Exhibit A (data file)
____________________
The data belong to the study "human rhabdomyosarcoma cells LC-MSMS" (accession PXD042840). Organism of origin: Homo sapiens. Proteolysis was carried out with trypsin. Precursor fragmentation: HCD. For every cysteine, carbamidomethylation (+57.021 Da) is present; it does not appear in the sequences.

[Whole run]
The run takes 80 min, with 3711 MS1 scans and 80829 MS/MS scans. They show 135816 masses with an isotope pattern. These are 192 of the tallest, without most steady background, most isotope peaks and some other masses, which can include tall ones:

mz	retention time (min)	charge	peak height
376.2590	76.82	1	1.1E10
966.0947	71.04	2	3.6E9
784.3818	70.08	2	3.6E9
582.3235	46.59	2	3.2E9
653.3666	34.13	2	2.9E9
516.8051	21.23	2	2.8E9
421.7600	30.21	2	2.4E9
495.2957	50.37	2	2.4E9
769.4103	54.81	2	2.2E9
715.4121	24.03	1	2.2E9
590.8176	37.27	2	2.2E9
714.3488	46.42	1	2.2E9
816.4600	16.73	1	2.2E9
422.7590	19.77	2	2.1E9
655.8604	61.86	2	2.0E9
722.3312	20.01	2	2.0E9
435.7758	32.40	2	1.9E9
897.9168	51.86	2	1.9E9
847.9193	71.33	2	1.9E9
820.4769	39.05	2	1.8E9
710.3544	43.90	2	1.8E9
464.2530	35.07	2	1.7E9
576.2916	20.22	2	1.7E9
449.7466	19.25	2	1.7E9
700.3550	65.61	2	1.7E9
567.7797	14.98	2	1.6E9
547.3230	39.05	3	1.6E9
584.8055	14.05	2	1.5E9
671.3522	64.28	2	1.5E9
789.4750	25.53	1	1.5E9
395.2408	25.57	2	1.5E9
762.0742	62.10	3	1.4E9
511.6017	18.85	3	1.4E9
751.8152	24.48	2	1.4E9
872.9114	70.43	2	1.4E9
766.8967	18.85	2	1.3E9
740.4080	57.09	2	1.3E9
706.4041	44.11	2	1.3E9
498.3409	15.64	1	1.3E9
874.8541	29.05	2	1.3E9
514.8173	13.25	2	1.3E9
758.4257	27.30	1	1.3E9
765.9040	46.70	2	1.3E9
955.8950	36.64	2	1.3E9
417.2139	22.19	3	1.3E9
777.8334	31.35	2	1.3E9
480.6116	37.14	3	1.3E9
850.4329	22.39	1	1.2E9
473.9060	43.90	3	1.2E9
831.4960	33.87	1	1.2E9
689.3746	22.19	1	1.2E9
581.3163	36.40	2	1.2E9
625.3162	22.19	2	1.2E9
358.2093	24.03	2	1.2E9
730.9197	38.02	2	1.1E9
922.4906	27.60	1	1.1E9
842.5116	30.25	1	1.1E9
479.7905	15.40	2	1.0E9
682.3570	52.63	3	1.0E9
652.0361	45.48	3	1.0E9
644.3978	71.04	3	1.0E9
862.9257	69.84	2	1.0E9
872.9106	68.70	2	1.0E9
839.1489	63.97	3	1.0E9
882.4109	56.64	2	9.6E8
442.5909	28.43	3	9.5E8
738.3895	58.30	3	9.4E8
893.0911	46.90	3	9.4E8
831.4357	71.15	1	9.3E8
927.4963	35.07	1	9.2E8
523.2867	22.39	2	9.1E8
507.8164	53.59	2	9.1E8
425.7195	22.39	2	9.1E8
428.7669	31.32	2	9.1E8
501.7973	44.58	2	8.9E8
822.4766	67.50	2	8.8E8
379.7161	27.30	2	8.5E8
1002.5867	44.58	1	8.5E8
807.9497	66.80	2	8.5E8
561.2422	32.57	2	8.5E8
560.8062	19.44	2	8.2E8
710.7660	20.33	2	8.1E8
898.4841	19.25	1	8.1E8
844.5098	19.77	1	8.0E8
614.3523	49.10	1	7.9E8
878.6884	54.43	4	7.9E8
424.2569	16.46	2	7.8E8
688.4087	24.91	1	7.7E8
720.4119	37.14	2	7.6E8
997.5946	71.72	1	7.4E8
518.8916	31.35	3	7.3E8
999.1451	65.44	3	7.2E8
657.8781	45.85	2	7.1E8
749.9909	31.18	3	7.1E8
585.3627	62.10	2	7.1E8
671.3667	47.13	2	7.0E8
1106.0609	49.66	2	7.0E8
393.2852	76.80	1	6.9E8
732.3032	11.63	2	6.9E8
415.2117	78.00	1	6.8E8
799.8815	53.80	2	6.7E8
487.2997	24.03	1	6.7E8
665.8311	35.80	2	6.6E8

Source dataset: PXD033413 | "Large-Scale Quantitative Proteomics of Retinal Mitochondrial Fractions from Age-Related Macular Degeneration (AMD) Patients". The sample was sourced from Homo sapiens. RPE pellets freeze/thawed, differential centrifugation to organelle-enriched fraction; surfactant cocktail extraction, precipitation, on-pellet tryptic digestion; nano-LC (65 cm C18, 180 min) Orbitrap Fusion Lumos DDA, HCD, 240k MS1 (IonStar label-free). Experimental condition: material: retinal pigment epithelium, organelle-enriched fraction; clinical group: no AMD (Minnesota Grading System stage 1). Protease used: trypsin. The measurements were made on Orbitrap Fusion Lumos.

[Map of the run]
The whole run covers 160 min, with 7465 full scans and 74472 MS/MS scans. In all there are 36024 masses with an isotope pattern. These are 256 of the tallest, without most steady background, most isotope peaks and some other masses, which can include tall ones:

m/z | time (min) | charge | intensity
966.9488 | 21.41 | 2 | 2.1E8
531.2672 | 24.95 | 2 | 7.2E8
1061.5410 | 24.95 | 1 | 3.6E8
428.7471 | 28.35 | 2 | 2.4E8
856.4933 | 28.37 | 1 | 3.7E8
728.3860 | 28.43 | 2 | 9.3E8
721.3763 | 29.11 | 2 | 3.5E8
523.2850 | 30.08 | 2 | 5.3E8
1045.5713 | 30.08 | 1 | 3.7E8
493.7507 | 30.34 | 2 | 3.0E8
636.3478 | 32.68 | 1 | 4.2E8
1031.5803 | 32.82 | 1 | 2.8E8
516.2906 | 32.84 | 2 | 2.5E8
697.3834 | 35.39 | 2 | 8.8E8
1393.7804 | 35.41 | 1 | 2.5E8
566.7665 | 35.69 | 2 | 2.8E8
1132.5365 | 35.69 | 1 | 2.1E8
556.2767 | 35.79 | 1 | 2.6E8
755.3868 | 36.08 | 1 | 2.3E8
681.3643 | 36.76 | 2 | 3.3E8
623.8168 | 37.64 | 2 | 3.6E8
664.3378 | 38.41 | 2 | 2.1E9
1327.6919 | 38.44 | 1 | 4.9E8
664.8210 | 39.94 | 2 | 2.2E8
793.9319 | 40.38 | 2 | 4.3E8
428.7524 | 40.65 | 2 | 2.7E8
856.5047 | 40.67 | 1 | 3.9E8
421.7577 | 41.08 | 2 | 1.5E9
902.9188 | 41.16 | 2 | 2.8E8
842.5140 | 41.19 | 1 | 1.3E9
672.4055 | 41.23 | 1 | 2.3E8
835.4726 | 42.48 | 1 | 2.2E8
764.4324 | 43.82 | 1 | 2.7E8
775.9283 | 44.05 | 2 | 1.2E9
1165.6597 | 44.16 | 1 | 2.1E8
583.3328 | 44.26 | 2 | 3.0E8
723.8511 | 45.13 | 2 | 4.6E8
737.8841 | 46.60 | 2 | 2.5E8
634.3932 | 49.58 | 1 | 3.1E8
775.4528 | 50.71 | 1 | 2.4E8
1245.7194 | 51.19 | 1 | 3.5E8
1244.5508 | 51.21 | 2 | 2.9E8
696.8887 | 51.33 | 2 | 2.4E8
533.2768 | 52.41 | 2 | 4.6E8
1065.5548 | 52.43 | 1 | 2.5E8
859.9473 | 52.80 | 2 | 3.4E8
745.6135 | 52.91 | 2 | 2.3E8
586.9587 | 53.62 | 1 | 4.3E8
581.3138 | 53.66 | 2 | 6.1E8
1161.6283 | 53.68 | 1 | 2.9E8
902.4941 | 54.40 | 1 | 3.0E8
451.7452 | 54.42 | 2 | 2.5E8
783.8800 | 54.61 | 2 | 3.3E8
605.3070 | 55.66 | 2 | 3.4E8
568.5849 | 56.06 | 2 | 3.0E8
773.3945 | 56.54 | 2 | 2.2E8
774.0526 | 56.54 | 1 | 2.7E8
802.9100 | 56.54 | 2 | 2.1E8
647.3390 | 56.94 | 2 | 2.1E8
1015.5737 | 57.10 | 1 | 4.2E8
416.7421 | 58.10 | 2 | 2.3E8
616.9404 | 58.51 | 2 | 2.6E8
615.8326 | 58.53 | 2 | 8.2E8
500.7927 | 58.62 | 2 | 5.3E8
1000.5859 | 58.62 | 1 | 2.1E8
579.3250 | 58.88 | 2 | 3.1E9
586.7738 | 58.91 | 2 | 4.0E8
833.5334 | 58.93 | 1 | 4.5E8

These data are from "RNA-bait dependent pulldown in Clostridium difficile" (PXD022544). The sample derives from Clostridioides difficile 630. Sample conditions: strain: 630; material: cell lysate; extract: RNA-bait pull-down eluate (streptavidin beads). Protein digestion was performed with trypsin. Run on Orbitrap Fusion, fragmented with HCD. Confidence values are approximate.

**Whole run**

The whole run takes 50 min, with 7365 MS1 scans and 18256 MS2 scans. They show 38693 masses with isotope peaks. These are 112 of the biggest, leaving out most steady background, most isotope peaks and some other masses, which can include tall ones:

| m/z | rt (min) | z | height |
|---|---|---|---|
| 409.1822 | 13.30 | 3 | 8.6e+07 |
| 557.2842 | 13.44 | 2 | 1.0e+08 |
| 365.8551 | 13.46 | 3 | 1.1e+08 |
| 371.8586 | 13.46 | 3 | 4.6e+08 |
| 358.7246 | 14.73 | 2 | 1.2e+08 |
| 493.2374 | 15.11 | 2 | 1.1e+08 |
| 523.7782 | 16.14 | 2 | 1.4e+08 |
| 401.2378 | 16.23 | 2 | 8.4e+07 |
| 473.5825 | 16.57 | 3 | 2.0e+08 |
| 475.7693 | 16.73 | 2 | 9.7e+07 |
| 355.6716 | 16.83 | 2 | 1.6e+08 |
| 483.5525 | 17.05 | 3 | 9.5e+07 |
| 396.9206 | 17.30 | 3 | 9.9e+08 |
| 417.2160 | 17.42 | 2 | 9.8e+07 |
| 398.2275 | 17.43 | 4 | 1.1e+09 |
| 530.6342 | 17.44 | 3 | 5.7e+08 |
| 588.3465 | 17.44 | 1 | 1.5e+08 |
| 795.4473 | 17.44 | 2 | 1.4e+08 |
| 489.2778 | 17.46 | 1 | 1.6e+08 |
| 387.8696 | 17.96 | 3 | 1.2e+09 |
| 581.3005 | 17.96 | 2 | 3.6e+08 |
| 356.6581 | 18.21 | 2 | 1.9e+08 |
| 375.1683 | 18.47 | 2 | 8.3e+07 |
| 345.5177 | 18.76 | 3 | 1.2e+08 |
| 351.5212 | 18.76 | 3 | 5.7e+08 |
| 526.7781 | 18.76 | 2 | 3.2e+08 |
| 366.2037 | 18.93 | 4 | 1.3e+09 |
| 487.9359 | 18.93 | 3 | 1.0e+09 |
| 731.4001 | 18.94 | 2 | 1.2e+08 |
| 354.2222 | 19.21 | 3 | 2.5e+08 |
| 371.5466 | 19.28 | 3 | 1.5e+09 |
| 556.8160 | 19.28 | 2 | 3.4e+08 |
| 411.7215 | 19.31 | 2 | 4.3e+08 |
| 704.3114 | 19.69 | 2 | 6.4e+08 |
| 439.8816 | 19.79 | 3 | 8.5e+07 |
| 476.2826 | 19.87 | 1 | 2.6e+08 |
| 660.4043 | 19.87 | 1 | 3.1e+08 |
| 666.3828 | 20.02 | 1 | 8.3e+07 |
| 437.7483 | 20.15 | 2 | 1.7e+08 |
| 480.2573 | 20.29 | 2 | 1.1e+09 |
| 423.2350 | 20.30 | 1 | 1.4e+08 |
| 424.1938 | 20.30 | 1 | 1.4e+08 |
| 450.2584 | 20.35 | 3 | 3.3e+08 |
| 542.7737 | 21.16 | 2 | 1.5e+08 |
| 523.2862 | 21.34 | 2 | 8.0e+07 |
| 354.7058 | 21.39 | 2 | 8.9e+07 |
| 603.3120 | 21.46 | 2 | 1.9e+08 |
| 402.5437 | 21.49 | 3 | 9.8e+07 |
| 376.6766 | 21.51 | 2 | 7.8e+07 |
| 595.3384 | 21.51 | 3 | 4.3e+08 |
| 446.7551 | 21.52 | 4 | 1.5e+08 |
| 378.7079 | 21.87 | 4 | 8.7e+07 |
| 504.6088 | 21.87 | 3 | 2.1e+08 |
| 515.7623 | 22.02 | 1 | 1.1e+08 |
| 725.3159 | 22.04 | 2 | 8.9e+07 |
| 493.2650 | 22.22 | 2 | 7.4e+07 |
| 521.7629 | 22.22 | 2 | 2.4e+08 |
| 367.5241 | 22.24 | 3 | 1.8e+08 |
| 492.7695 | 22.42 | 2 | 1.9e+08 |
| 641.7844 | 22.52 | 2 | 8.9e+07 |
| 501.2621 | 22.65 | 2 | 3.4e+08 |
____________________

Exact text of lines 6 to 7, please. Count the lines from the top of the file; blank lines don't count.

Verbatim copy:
966.0947	71.04	2	3.6E9
784.3818	70.08	2	3.6E9